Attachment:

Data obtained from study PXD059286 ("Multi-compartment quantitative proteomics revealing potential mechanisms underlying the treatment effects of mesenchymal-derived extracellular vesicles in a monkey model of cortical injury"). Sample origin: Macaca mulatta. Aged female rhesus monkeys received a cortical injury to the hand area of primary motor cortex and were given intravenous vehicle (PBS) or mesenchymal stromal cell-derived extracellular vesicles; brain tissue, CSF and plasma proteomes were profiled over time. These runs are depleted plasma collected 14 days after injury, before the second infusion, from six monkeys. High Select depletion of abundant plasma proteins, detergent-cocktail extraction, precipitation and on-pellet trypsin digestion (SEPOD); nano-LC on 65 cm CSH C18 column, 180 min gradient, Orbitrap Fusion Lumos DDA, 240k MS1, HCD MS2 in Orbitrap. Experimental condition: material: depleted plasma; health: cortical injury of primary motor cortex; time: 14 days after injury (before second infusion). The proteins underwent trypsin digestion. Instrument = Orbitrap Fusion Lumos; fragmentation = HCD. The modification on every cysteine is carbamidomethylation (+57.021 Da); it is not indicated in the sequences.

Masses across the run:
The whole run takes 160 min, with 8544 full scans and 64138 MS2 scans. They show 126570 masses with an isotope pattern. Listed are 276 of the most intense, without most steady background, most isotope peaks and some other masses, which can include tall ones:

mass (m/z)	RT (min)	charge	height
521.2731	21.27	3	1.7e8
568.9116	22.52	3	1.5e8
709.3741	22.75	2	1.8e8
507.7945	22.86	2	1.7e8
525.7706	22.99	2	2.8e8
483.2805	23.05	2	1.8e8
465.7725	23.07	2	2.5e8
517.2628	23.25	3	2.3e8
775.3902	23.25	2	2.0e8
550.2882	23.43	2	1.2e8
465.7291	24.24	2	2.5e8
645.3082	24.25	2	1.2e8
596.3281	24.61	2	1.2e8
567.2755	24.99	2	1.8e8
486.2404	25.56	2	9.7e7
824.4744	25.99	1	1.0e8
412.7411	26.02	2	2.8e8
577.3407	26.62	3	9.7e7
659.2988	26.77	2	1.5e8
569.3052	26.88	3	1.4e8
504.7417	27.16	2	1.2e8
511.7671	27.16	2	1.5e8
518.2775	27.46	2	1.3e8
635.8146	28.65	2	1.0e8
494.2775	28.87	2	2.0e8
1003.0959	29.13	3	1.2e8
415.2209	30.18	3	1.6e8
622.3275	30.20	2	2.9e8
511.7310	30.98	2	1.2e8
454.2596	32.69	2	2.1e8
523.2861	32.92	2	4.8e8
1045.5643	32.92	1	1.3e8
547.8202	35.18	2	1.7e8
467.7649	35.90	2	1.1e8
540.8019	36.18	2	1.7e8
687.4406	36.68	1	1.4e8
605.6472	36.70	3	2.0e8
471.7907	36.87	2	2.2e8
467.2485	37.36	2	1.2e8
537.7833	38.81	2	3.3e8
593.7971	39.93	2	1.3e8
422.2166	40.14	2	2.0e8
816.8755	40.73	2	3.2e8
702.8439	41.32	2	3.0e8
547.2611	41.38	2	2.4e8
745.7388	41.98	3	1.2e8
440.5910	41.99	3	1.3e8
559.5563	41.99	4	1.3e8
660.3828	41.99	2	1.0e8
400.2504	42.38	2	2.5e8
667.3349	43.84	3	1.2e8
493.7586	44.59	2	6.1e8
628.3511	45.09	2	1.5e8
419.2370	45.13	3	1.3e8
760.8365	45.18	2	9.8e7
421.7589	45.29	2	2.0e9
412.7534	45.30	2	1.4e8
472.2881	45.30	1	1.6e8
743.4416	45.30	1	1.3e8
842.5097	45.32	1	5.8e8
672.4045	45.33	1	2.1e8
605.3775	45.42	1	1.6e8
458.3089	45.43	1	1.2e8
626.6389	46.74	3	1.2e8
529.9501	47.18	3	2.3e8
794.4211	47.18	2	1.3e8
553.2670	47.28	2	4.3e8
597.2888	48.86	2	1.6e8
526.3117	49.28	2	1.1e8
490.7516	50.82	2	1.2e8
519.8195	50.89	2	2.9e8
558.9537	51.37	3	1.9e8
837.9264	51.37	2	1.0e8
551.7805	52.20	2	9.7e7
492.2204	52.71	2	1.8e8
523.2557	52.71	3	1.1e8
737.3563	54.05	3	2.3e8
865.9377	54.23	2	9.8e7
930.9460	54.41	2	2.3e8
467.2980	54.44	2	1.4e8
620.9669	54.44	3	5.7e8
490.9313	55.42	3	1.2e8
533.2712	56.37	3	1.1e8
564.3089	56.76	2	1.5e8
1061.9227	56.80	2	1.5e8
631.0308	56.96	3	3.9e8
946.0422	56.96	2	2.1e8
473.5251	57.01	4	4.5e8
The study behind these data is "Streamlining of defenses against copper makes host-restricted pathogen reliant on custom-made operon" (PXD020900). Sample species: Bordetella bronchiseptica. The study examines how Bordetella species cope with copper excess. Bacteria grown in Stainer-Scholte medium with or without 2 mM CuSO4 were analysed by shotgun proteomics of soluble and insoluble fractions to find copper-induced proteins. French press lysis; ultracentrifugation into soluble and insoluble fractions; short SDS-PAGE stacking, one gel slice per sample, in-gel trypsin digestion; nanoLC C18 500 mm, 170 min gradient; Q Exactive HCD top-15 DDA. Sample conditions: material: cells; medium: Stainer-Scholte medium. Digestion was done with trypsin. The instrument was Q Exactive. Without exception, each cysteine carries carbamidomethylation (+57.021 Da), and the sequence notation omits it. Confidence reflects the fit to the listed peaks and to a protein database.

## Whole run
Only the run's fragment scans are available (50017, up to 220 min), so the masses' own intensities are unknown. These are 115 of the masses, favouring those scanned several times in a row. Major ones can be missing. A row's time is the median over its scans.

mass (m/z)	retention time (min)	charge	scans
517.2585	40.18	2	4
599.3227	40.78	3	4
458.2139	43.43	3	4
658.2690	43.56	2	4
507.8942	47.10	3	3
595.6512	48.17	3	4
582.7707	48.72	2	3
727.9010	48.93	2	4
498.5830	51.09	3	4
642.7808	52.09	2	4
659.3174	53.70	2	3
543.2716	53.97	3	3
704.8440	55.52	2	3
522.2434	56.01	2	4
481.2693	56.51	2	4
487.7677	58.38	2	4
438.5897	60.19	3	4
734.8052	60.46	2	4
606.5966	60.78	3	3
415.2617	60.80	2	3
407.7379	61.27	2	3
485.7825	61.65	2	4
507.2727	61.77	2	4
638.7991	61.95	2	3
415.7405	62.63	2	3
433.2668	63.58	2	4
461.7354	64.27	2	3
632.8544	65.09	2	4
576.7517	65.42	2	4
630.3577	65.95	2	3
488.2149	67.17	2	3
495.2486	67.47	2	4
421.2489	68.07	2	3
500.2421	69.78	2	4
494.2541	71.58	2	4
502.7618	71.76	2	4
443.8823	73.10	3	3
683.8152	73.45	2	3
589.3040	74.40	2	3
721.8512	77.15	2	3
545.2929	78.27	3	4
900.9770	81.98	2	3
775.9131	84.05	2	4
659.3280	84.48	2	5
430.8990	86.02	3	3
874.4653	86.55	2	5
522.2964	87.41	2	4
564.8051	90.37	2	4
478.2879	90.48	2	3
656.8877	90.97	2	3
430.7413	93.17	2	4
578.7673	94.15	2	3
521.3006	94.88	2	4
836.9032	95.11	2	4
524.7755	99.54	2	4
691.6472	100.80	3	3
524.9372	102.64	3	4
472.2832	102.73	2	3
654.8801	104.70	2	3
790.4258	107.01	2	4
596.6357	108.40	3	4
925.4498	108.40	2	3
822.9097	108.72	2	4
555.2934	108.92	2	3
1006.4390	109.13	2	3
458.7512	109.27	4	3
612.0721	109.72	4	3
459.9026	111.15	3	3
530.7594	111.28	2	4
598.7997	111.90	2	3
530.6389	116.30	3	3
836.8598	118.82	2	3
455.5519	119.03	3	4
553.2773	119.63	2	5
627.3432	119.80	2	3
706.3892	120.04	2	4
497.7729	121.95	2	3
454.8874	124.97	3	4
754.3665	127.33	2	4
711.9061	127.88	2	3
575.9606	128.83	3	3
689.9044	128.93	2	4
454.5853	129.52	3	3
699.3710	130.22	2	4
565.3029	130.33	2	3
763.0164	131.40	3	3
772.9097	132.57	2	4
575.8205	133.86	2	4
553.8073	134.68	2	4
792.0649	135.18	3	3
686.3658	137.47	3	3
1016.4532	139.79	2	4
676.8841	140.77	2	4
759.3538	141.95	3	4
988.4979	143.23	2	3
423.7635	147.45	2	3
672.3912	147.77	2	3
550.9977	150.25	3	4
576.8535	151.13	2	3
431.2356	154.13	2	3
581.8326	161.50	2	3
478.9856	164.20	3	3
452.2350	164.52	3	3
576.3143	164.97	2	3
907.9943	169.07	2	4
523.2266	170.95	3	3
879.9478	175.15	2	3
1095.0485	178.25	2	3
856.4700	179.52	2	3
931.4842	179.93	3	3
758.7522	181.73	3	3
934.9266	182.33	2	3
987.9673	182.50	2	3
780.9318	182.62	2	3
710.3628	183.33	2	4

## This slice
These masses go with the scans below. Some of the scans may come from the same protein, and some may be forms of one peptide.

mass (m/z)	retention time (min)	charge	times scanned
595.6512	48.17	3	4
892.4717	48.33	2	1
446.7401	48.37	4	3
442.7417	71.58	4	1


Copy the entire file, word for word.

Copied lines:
Data obtained from study PXD059286 ("Multi-compartment quantitative proteomics revealing potential mechanisms underlying the treatment effects of mesenchymal-derived extracellular vesicles in a monkey model of cortical injury"). Sample origin: Macaca mulatta. Aged female rhesus monkeys received a cortical injury to the hand area of primary motor cortex and were given intravenous vehicle (PBS) or mesenchymal stromal cell-derived extracellular vesicles; brain tissue, CSF and plasma proteomes were profiled over time. These runs are depleted plasma collected 14 days after injury, before the second infusion, from six monkeys. High Select depletion of abundant plasma proteins, detergent-cocktail extraction, precipitation and on-pellet trypsin digestion (SEPOD); nano-LC on 65 cm CSH C18 column, 180 min gradient, Orbitrap Fusion Lumos DDA, 240k MS1, HCD MS2 in Orbitrap. Experimental condition: material: depleted plasma; health: cortical injury of primary motor cortex; time: 14 days after injury (before second infusion). The proteins underwent trypsin digestion. Instrument = Orbitrap Fusion Lumos; fragmentation = HCD. The modification on every cysteine is carbamidomethylation (+57.021 Da); it is not indicated in the sequences.

Masses across the run:
The whole run takes 160 min, with 8544 full scans and 64138 MS2 scans. They show 126570 masses with an isotope pattern. Listed are 276 of the most intense, without most steady background, most isotope peaks and some other masses, which can include tall ones:

mass (m/z)	RT (min)	charge	height
521.2731	21.27	3	1.7e8
568.9116	22.52	3	1.5e8
709.3741	22.75	2	1.8e8
507.7945	22.86	2	1.7e8
525.7706	22.99	2	2.8e8
483.2805	23.05	2	1.8e8
465.7725	23.07	2	2.5e8
517.2628	23.25	3	2.3e8
775.3902	23.25	2	2.0e8
550.2882	23.43	2	1.2e8
465.7291	24.24	2	2.5e8
645.3082	24.25	2	1.2e8
596.3281	24.61	2	1.2e8
567.2755	24.99	2	1.8e8
486.2404	25.56	2	9.7e7
824.4744	25.99	1	1.0e8
412.7411	26.02	2	2.8e8
577.3407	26.62	3	9.7e7
659.2988	26.77	2	1.5e8
569.3052	26.88	3	1.4e8
504.7417	27.16	2	1.2e8
511.7671	27.16	2	1.5e8
518.2775	27.46	2	1.3e8
635.8146	28.65	2	1.0e8
494.2775	28.87	2	2.0e8
1003.0959	29.13	3	1.2e8
415.2209	30.18	3	1.6e8
622.3275	30.20	2	2.9e8
511.7310	30.98	2	1.2e8
454.2596	32.69	2	2.1e8
523.2861	32.92	2	4.8e8
1045.5643	32.92	1	1.3e8
547.8202	35.18	2	1.7e8
467.7649	35.90	2	1.1e8
540.8019	36.18	2	1.7e8
687.4406	36.68	1	1.4e8
605.6472	36.70	3	2.0e8
471.7907	36.87	2	2.2e8
467.2485	37.36	2	1.2e8
537.7833	38.81	2	3.3e8
593.7971	39.93	2	1.3e8
422.2166	40.14	2	2.0e8
816.8755	40.73	2	3.2e8
702.8439	41.32	2	3.0e8
547.2611	41.38	2	2.4e8
745.7388	41.98	3	1.2e8
440.5910	41.99	3	1.3e8
559.5563	41.99	4	1.3e8
660.3828	41.99	2	1.0e8
400.2504	42.38	2	2.5e8
667.3349	43.84	3	1.2e8
493.7586	44.59	2	6.1e8
628.3511	45.09	2	1.5e8
419.2370	45.13	3	1.3e8
760.8365	45.18	2	9.8e7
421.7589	45.29	2	2.0e9
412.7534	45.30	2	1.4e8
472.2881	45.30	1	1.6e8
743.4416	45.30	1	1.3e8
842.5097	45.32	1	5.8e8
672.4045	45.33	1	2.1e8
605.3775	45.42	1	1.6e8
458.3089	45.43	1	1.2e8
626.6389	46.74	3	1.2e8
529.9501	47.18	3	2.3e8
794.4211	47.18	2	1.3e8
553.2670	47.28	2	4.3e8
597.2888	48.86	2	1.6e8
526.3117	49.28	2	1.1e8
490.7516	50.82	2	1.2e8
519.8195	50.89	2	2.9e8
558.9537	51.37	3	1.9e8
837.9264	51.37	2	1.0e8
551.7805	52.20	2	9.7e7
492.2204	52.71	2	1.8e8
523.2557	52.71	3	1.1e8
737.3563	54.05	3	2.3e8
865.9377	54.23	2	9.8e7
930.9460	54.41	2	2.3e8
467.2980	54.44	2	1.4e8
620.9669	54.44	3	5.7e8
490.9313	55.42	3	1.2e8
533.2712	56.37	3	1.1e8
564.3089	56.76	2	1.5e8
1061.9227	56.80	2	1.5e8
631.0308	56.96	3	3.9e8
946.0422	56.96	2	2.1e8
473.5251	57.01	4	4.5e8
The study behind these data is "Streamlining of defenses against copper makes host-restricted pathogen reliant on custom-made operon" (PXD020900). Sample species: Bordetella bronchiseptica. The study examines how Bordetella species cope with copper excess. Bacteria grown in Stainer-Scholte medium with or without 2 mM CuSO4 were analysed by shotgun proteomics of soluble and insoluble fractions to find copper-induced proteins. French press lysis; ultracentrifugation into soluble and insoluble fractions; short SDS-PAGE stacking, one gel slice per sample, in-gel trypsin digestion; nanoLC C18 500 mm, 170 min gradient; Q Exactive HCD top-15 DDA. Sample conditions: material: cells; medium: Stainer-Scholte medium. Digestion was done with trypsin. The instrument was Q Exactive. Without exception, each cysteine carries carbamidomethylation (+57.021 Da), and the sequence notation omits it. Confidence reflects the fit to the listed peaks and to a protein database.

## Whole run
Only the run's fragment scans are available (50017, up to 220 min), so the masses' own intensities are unknown. These are 115 of the masses, favouring those scanned several times in a row. Major ones can be missing. A row's time is the median over its scans.

mass (m/z)	retention time (min)	charge	scans
517.2585	40.18	2	4
599.3227	40.78	3	4
458.2139	43.43	3	4
658.2690	43.56	2	4
507.8942	47.10	3	3
595.6512	48.17	3	4
582.7707	48.72	2	3
727.9010	48.93	2	4
498.5830	51.09	3	4
642.7808	52.09	2	4
659.3174	53.70	2	3
543.2716	53.97	3	3
704.8440	55.52	2	3
522.2434	56.01	2	4
481.2693	56.51	2	4
487.7677	58.38	2	4
438.5897	60.19	3	4
734.8052	60.46	2	4
606.5966	60.78	3	3
415.2617	60.80	2	3
407.7379	61.27	2	3
485.7825	61.65	2	4
507.2727	61.77	2	4
638.7991	61.95	2	3
415.7405	62.63	2	3
433.2668	63.58	2	4
461.7354	64.27	2	3
632.8544	65.09	2	4
576.7517	65.42	2	4
630.3577	65.95	2	3
488.2149	67.17	2	3
495.2486	67.47	2	4
421.2489	68.07	2	3
500.2421	69.78	2	4
494.2541	71.58	2	4
502.7618	71.76	2	4
443.8823	73.10	3	3
683.8152	73.45	2	3
589.3040	74.40	2	3
721.8512	77.15	2	3
545.2929	78.27	3	4
900.9770	81.98	2	3
775.9131	84.05	2	4
659.3280	84.48	2	5
430.8990	86.02	3	3
874.4653	86.55	2	5
522.2964	87.41	2	4
564.8051	90.37	2	4
478.2879	90.48	2	3
656.8877	90.97	2	3
430.7413	93.17	2	4
578.7673	94.15	2	3
521.3006	94.88	2	4
836.9032	95.11	2	4
524.7755	99.54	2	4
691.6472	100.80	3	3
524.9372	102.64	3	4
472.2832	102.73	2	3
654.8801	104.70	2	3
790.4258	107.01	2	4
596.6357	108.40	3	4
925.4498	108.40	2	3
822.9097	108.72	2	4
555.2934	108.92	2	3
1006.4390	109.13	2	3
458.7512	109.27	4	3
612.0721	109.72	4	3
459.9026	111.15	3	3
530.7594	111.28	2	4
598.7997	111.90	2	3
530.6389	116.30	3	3
836.8598	118.82	2	3
455.5519	119.03	3	4
553.2773	119.63	2	5
627.3432	119.80	2	3
706.3892	120.04	2	4
497.7729	121.95	2	3
454.8874	124.97	3	4
754.3665	127.33	2	4
711.9061	127.88	2	3
575.9606	128.83	3	3
689.9044	128.93	2	4
454.5853	129.52	3	3
699.3710	130.22	2	4
565.3029	130.33	2	3
763.0164	131.40	3	3
772.9097	132.57	2	4
575.8205	133.86	2	4
553.8073	134.68	2	4
792.0649	135.18	3	3
686.3658	137.47	3	3
1016.4532	139.79	2	4
676.8841	140.77	2	4
759.3538	141.95	3	4
988.4979	143.23	2	3
423.7635	147.45	2	3
672.3912	147.77	2	3
550.9977	150.25	3	4
576.8535	151.13	2	3
431.2356	154.13	2	3
581.8326	161.50	2	3
478.9856	164.20	3	3
452.2350	164.52	3	3
576.3143	164.97	2	3
907.9943	169.07	2	4
523.2266	170.95	3	3
879.9478	175.15	2	3
1095.0485	178.25	2	3
856.4700	179.52	2	3
931.4842	179.93	3	3
758.7522	181.73	3	3
934.9266	182.33	2	3
987.9673	182.50	2	3
780.9318	182.62	2	3
710.3628	183.33	2	4

## This slice
These masses go with the scans below. Some of the scans may come from the same protein, and some may be forms of one peptide.

mass (m/z)	retention time (min)	charge	times scanned
595.6512	48.17	3	4
892.4717	48.33	2	1
446.7401	48.37	4	3
442.7417	71.58	4	1